Be Fair to Flair and Other Marketing Campaign Ideas

Justin LaBar

I read Mark Madden’s column and was shocked to learn that fans are critical of Ric Flair because we learned in a recent article from Grantland.com that he has a slew of financial problems, etc. Unless you loaned Ric money and want paid, where do you get off knocking Flair? Feel sorry for him? Sure. Wish he made better decisions? Sure. But for anyone to feel some level of dissatisfaction with Ric Flair because he has problems needs to get a grip.

In the land of NCAA investigations featuring a sleazy jock-sniffer who gave cash, cars and whores to players at the University of Miami, the Ric Flair story is tame. I feel badly for Ric and his family. I feel badly for the people who are owed money by Flair but they have legal processes by which they can look to recover what’s owed. Ric Flair is not Bernie Madoff or Nevin Shapiro. He’s a great talent who has made many bad decisions.

Same goes for Michael Vick, who just inked a big, new deal with the Eagles. A small group is critical of Philadelphia ownership for offering 6/100 to a convicted felon. Last I checked, he paid his debt to society, owes money related to a bankruptcy and has turned a corner in his life. Will he run into more problems? Sure. We all do. It’s called life.

Flair, the “U” and Vick have things common. They have been on top of the mountain and at the bottom of the valley. Ric Flair is the greatest modern day professional wrestler, the University of Miami set standards for excellence on the gridiron and Michael Vick plays the QB position with both his arm and legs better than anyone else in the NFL.

Their problems are blights, no doubt, that taint overall accomplishments. Flair is going to have to answer for his financial problems someday, while the University of Miami could be facing damaging penalties that could set the program back for years. Michael Vick will never fully escape the bright light from his crimes he was convicted of and served time.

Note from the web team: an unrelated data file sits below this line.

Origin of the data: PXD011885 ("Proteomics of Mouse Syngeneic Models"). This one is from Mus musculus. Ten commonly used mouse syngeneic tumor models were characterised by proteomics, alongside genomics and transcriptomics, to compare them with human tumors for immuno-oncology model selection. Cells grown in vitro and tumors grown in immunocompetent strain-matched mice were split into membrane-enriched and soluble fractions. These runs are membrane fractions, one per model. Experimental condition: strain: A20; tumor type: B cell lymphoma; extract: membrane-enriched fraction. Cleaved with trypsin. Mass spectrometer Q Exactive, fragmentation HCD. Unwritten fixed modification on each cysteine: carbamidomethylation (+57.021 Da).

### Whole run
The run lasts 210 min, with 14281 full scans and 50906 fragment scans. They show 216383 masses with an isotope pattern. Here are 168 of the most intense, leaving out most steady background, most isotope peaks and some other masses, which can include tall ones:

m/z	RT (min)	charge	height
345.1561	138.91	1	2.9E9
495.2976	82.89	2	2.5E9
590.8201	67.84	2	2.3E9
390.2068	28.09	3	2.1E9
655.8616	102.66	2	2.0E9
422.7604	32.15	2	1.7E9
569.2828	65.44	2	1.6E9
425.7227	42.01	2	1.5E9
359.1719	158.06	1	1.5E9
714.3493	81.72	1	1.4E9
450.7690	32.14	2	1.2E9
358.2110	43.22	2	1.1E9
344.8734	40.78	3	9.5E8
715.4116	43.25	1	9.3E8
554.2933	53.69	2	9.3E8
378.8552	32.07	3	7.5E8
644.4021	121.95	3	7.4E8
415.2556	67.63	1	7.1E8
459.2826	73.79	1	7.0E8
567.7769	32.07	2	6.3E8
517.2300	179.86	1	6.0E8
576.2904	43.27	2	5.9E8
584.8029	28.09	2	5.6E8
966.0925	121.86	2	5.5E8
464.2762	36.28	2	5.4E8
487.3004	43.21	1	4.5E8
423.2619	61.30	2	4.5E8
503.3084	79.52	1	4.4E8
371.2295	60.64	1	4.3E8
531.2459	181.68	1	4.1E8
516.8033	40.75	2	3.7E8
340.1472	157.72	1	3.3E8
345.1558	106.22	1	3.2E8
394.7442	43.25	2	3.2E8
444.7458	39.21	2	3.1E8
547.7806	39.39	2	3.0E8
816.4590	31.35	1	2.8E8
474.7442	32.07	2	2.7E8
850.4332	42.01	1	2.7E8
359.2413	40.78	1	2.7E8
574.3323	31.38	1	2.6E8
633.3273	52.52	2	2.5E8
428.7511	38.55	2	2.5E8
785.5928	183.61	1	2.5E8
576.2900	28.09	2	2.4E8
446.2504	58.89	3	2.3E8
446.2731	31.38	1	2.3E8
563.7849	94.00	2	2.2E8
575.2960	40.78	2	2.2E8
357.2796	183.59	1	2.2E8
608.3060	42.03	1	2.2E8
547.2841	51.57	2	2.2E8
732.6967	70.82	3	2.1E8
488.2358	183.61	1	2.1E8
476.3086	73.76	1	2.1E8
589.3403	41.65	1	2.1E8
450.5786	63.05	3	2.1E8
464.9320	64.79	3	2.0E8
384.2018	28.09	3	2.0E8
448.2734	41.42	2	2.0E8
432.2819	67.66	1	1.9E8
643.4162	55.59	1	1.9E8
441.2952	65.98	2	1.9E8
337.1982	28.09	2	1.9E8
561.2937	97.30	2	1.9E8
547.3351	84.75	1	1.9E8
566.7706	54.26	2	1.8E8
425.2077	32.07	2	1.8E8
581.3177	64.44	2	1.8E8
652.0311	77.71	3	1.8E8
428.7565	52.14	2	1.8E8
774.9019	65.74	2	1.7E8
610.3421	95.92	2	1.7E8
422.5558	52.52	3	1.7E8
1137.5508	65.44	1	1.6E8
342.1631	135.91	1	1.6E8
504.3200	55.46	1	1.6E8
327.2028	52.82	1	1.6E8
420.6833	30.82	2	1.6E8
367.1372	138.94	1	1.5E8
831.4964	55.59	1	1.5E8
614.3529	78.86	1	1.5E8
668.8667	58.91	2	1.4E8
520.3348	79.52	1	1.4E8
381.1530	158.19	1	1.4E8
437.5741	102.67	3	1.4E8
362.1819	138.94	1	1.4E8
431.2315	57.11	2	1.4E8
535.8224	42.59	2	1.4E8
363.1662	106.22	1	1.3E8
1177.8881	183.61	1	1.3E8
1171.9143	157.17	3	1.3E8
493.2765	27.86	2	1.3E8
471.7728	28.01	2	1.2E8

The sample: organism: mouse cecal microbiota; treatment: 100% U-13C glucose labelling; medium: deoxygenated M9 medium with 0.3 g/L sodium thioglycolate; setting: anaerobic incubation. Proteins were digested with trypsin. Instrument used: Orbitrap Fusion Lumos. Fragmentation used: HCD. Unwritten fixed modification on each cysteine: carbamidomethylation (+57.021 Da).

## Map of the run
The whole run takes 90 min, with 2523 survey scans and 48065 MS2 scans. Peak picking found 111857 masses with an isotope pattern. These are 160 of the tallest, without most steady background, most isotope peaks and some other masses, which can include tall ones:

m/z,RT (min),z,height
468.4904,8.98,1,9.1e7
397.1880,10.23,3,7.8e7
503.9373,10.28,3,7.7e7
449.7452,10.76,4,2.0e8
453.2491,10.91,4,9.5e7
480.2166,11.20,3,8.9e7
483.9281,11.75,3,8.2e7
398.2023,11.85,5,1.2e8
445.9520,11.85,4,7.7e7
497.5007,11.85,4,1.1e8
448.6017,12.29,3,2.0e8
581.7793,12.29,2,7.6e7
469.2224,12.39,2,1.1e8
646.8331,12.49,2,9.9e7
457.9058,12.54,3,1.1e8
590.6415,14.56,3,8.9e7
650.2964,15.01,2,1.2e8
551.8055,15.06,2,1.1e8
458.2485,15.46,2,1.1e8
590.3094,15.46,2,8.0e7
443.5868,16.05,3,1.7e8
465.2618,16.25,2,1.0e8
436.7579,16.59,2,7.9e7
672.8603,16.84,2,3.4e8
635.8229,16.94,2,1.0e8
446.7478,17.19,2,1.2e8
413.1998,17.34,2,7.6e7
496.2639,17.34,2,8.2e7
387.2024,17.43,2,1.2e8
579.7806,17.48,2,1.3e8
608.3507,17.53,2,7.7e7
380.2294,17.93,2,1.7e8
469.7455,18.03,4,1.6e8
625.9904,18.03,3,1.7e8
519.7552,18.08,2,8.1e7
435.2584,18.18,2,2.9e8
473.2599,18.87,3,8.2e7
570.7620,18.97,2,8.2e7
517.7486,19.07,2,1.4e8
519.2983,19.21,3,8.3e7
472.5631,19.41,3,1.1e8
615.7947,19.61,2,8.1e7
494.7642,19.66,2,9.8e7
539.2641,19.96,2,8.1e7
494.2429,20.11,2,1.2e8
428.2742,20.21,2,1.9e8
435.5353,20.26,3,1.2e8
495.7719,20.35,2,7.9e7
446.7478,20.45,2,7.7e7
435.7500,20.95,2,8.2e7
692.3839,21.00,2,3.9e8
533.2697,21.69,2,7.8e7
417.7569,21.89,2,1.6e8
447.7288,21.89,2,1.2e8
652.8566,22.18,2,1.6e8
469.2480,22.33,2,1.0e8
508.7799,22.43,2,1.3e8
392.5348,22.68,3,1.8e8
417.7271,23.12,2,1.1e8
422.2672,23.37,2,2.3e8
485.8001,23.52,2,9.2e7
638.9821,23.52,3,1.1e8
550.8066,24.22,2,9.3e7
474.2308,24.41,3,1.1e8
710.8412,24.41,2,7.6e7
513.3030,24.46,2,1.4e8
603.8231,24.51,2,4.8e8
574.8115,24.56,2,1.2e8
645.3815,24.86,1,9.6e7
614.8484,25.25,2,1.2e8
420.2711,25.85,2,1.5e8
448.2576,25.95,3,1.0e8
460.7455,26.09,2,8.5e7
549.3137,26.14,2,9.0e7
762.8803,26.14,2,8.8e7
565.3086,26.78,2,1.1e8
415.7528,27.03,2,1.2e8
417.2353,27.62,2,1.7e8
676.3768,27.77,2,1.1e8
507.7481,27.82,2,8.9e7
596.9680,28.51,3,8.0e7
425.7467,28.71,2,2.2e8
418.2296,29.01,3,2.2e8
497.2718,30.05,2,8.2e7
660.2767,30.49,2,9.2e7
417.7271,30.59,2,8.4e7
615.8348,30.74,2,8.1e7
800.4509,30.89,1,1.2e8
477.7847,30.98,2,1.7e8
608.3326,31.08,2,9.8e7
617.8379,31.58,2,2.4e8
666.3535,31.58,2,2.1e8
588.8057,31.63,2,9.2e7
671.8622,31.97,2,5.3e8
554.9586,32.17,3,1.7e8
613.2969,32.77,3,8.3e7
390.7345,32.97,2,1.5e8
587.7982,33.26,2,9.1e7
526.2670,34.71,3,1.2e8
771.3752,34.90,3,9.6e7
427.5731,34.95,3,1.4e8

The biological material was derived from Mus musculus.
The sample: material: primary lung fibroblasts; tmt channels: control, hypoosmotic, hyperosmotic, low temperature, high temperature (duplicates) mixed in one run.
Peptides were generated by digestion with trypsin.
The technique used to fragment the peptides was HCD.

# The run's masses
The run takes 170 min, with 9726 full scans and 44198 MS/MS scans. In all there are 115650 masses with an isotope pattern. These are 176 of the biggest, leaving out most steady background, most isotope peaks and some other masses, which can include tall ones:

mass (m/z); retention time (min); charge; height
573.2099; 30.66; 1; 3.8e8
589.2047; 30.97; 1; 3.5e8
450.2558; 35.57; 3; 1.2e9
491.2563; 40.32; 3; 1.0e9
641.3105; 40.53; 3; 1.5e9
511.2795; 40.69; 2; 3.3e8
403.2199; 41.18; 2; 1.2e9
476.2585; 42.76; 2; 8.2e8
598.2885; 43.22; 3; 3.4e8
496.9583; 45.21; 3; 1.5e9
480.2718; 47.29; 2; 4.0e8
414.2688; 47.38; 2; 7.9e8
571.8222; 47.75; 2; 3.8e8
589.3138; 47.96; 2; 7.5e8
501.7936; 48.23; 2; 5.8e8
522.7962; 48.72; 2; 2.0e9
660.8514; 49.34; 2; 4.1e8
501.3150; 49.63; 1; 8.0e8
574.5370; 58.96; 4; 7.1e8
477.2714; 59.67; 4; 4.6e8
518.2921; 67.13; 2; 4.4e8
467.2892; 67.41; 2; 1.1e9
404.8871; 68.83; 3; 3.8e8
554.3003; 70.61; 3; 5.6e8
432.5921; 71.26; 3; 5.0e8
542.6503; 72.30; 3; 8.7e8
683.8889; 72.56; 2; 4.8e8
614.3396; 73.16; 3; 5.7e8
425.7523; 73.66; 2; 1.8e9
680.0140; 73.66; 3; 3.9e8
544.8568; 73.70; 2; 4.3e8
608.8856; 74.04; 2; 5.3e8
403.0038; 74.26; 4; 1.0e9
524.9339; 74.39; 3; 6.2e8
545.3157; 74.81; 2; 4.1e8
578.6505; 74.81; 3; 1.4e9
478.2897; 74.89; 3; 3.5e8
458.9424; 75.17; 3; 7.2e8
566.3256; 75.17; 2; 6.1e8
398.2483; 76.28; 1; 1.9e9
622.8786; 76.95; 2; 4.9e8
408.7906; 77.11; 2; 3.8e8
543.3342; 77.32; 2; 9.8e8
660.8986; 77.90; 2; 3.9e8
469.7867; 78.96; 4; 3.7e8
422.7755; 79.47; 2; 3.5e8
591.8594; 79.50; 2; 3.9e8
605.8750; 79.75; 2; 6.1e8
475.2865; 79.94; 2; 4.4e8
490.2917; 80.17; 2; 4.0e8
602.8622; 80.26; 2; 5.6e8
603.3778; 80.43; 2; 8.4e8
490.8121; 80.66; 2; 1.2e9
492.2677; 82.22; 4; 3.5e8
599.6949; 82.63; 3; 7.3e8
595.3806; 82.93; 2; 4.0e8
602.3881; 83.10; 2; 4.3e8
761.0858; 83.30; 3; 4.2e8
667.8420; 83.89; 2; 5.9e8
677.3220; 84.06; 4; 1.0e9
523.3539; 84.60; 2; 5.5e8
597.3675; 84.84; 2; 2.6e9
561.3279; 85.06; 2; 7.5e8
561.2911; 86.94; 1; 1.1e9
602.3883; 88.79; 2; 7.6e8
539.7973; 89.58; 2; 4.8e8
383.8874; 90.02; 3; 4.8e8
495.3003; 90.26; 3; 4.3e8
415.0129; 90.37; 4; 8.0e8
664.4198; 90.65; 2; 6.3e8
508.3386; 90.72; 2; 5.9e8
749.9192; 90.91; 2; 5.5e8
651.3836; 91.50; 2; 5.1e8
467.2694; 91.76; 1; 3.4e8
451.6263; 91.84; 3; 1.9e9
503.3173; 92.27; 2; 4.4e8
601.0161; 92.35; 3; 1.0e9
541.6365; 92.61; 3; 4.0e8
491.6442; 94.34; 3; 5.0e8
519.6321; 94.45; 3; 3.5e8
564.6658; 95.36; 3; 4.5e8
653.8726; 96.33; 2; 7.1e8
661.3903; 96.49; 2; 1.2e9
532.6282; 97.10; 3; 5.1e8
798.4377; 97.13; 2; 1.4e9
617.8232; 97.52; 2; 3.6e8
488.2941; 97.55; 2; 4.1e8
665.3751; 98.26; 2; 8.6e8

Winners find ways to fix what’s broken.

I have a fix for the WWE (and for any business) that isn’t doing the kind of business ownership wants. The WWE is hardly broken but sputtering right now, as they lay the groundwork for a post-Vince era.

Marketing.

After reading that WWE’s “Money in the Bank” pay-per-view didn’t do the business they had hoped or first reported, what would I suggest if Vince wanted my opinion? Why do Coca-Cola, McDonald’s and Kleenex continue to advertise, despite the fact they are household names? They continue to advertise because they want to remain household names against their competition.

The WWE is unique because they compete against everything. They are a television company that puts out four hours of first-run television programming 52 weeks a year. They are a live event company that competes against movies, amusement parks, sports and little Tommy’s baseball games. They are a pay-per-view company that competes against UFC. Merchandise, internet, licensing, video games and everything else under the WWE umbrella have external factors that can affect the bottom line.

What is the brand’s message? Right now, I can’t think of what WWE’s message is right now and that message has to be developed communicated beyond its own programming. Not since the Attitude Era has the WWE had a great brand message.

“15 minutes can save you 15% or more on car insurance” – Geico

“Just Do It” – Nike

“Tastes Great, Less Filling” – Miller Lite

“It’s the Real Thing” – Coca-Cola

Agencies came up with these memorable slogans. Vince should hire the best, come up with a slogan and own every 15 second spot they can afford on TV and radio. Focus group test a jingle too. A musical slogan.

Need proof that sounds work? One of the most memorable elements of the WWE in the past year was their use of the Anonymous GM sound effect. Now, use that idea for the brand and develop something that instantly says “WWE” when their fans hear it. That’s why a brand message or slogan can greatly help.

Vince McMahon sometimes has a short attention span. He would need to commit to this if it is to work.

So do you, Mr. and/or Mrs. Business Owner. What is your brand’s message and how do you communicate it?

Follow me on Twitter @RealKevinKelly or email me Kevinfsu90@yahoo.com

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